When I was 14 or 15, I picked up C. S. Lewis’ Mere Christianity. I picked up a lot of random books, because my house was always filled with books. It wasn’t a deliberate choice, and I had no preconceptions. I didn’t know Lewis outside of Narnia; I had no idea he was a well-known author or Christian. I wasn’t looking for a Christian-themed book or something to address my faith; I didn’t even have an adult concept of spiritual growth yet. I most likely picked it because it looked like a short read that I could get through in short bursts throughout the day—in-class readability was a main prerequisite for my book choices in middle and high school.
So I discovered Lewis. I discovered the field of theology, how history and culture and logic all belonged in building an understanding of the divine. I got a peak of both the intellectualism and mysticism in Christianity. My faith, something that was quite real but still regulated to surface notions on Sundays and holidays, took root in firmer foundations. A seed of religious identity was planted, and I kept reading. In college, I met a friend who was in the same Lewis fandom. By then, it had been a couple of years since I’d devoured his works, although I revisited The Four Loves and The Great Divorce regularly. We gushed about how brilliant Lewis was and wished we could write so clearly.
During my conversion to Catholicism, I wanted to revisit Mere Christianity. I’ve only ever read it twice, despite my Lewis binge. It was my gateway, but I delved into other works much harder. Still, there was something about Mere Christianity. It meant something to me, because it had awakened this young high-schooler in an unexpected way. I thought, surely, with this big change in my faith, a revisit would be worth it, to see how I view it now. But I didn’t read it. I don’t know if I just didn’t get to it or if there was a fear holding me back.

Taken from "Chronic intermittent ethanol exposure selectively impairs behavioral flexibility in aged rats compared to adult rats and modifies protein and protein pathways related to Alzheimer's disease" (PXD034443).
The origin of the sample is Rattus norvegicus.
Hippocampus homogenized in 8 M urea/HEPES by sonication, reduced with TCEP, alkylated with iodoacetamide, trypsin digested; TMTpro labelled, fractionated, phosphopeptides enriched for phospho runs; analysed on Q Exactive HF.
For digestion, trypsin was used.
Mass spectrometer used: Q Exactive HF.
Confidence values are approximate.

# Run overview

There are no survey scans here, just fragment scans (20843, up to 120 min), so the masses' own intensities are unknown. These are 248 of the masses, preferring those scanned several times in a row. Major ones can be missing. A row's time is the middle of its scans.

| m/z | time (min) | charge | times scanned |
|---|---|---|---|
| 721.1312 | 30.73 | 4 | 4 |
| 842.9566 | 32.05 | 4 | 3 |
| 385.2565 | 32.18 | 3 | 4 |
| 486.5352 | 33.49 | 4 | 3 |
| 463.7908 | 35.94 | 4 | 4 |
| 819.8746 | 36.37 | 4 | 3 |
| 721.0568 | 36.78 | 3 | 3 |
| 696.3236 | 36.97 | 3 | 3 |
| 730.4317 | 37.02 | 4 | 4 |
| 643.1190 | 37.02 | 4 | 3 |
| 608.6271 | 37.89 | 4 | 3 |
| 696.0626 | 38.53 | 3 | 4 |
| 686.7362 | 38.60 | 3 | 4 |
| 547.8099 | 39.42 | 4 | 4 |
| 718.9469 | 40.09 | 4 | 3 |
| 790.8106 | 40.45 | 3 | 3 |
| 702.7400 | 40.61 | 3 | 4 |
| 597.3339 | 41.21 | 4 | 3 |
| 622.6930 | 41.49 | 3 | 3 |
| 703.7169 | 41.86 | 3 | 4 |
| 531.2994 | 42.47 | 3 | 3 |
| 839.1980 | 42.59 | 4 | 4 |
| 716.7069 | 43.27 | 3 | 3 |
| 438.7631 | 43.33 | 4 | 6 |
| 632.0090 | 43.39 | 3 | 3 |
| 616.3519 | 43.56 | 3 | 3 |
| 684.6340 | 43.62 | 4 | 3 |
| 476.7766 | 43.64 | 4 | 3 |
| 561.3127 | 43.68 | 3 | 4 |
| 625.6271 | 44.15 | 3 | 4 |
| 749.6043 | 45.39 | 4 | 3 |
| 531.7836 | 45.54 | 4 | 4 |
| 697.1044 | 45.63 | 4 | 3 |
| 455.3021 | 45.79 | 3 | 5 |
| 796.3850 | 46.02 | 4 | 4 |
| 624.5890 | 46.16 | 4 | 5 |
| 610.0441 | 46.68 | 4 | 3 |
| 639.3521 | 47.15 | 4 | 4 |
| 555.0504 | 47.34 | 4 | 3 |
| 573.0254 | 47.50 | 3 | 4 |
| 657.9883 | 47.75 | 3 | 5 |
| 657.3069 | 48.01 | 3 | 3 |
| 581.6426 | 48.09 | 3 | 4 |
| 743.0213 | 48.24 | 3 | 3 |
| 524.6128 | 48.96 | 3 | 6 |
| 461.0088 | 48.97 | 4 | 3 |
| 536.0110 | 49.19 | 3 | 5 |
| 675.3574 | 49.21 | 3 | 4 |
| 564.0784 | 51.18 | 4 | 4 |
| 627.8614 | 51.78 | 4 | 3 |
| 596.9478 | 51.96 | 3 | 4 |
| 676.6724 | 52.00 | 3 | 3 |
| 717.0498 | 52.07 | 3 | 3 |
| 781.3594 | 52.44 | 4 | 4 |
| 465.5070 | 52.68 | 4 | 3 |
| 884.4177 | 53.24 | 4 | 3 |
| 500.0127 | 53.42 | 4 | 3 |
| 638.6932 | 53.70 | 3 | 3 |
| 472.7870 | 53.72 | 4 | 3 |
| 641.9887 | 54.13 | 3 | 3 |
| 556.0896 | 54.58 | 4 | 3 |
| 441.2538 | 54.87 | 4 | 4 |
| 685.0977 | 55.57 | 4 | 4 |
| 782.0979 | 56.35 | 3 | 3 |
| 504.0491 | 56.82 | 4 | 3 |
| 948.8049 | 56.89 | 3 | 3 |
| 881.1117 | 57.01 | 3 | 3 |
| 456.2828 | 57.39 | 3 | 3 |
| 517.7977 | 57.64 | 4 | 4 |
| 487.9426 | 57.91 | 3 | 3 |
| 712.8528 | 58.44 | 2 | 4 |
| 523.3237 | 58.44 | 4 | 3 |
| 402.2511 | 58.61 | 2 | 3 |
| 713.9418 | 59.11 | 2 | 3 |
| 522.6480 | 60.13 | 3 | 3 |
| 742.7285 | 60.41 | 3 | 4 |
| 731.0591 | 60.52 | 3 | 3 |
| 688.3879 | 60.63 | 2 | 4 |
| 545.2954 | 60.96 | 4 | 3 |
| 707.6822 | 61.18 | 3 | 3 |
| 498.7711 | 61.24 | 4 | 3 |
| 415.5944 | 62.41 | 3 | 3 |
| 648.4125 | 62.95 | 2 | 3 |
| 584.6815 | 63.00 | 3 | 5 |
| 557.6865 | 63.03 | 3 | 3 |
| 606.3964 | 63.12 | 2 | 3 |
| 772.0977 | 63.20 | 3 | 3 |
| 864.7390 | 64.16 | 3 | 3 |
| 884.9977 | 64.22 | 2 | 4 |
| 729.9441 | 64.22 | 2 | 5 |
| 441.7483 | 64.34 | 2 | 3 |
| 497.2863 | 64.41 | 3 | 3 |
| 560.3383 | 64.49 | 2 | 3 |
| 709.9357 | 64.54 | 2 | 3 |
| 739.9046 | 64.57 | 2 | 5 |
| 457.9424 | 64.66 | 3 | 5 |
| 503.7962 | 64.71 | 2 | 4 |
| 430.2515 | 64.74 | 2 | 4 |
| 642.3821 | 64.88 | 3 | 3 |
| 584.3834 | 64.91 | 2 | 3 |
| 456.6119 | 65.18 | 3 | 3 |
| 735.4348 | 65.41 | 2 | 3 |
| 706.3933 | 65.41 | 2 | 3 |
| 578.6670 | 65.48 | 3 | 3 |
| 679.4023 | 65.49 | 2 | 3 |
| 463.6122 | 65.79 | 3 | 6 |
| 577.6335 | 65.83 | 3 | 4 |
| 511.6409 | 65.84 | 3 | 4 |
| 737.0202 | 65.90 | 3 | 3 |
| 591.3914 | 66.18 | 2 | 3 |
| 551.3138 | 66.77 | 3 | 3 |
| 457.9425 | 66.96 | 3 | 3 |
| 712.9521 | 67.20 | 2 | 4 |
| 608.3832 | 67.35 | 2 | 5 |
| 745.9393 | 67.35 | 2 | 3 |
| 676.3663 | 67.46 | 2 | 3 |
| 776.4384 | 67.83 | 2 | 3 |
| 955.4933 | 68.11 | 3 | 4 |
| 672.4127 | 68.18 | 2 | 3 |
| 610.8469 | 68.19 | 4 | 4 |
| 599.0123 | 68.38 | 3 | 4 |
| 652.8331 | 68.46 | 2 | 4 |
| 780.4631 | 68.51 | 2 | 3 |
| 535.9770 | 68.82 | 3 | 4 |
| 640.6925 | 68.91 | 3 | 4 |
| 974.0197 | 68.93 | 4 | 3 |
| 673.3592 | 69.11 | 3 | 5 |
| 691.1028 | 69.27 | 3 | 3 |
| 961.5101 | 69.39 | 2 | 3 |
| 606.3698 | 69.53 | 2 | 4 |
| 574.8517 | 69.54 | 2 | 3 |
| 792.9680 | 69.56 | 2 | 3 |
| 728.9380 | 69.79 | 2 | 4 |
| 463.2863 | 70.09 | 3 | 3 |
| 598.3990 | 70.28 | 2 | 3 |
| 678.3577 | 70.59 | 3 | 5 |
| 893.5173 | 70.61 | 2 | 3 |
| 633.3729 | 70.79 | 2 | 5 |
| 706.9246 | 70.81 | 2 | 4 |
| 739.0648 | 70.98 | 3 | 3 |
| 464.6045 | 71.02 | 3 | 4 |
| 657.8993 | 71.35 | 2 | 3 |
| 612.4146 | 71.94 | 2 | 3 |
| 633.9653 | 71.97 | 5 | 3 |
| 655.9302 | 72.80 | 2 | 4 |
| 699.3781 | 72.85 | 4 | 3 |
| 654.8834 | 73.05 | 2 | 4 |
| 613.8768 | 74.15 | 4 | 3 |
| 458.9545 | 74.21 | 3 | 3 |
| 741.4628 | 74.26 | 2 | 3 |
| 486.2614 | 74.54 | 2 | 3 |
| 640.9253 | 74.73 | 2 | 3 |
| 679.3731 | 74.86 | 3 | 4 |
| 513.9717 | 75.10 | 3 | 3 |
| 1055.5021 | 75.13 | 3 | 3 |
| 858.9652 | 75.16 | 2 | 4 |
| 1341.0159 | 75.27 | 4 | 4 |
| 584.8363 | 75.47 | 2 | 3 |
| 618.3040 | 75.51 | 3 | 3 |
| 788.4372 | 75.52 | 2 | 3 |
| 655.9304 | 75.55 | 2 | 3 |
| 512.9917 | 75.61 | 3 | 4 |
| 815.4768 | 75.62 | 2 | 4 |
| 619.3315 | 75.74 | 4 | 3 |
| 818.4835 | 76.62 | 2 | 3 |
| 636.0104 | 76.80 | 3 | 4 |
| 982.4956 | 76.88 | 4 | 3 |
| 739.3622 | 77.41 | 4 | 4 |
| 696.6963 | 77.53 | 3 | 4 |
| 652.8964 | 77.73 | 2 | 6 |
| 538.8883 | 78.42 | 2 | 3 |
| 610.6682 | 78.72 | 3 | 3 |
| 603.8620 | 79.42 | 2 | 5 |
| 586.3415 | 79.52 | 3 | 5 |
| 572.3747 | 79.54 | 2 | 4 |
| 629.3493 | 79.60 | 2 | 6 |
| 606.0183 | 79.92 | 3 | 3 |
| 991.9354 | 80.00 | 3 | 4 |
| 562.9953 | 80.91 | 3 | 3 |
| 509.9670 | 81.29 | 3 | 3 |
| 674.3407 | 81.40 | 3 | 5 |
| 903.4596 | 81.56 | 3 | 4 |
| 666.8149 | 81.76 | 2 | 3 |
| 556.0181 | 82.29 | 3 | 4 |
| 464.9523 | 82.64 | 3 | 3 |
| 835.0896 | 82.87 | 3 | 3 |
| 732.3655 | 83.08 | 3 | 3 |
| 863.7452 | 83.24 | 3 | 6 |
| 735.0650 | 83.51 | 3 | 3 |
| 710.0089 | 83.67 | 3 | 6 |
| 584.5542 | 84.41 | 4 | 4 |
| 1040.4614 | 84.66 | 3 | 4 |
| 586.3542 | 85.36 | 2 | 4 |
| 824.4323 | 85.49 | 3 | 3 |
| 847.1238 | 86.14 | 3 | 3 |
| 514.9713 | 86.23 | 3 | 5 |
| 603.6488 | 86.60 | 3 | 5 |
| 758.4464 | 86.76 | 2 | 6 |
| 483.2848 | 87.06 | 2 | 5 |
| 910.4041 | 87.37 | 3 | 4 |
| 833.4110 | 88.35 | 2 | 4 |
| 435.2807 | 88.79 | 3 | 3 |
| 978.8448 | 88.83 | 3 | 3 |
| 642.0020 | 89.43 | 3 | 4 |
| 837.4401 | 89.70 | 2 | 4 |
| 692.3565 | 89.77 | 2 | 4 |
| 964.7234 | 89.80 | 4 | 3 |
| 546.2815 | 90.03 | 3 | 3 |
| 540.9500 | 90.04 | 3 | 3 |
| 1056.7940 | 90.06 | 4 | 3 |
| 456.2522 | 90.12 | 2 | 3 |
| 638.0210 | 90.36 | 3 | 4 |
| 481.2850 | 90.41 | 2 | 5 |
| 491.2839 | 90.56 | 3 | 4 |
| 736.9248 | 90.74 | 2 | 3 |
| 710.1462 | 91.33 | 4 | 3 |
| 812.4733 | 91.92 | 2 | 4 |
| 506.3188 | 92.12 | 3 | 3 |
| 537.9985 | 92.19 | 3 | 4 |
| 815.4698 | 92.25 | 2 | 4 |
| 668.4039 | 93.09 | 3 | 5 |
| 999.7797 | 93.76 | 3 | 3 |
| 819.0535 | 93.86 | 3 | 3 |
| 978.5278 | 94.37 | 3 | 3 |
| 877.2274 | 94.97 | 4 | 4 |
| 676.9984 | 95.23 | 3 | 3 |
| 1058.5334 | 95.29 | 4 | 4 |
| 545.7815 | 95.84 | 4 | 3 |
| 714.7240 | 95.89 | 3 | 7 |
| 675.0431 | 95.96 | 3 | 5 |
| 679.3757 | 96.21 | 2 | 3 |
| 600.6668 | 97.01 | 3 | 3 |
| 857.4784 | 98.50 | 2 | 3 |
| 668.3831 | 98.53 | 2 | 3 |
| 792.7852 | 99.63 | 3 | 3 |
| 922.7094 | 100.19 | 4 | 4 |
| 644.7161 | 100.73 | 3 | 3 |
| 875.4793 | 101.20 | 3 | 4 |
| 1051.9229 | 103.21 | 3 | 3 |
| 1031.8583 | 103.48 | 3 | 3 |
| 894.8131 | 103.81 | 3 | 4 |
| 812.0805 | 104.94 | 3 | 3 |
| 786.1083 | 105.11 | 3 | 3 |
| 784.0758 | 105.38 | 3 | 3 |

I’m afraid now, of going back and seeing the flaws in Lewis’ arguments (like the “lair, lunatic, lord” trilemma). I’m afraid of disagreeing with his presumptions. I’m afraid of finding out a book that impacted me just isn’t that good. My two copies of the book sit on my shelf with Chesterton and Francis de Sales, but I don’t know when they were last opened. I suppose it could be said that I simply grew out of it. There are plenty of books I haven’t revisited. And what was good for my journey then does not necessarily need to be part of my journey now. But there is a lingering fear that I abandoned Lewis somewhere along the way, like how I left my Protestant upbringing, a fear that my loves and inspirations are temporary. There comes the real fear. That if what I once clung to now goes untouched, will I also eventually abandon what I hold dear now? It that a sign of growth or capriciousness?
I think this is why I’m so picky about what I read these days. Books can change me. They stay with me and haunt me and make me reorient myself and question my motives. A random pick off the shelf might be more impressionable then I am ready for it to be. That sort of recklessness should be left to a teenager.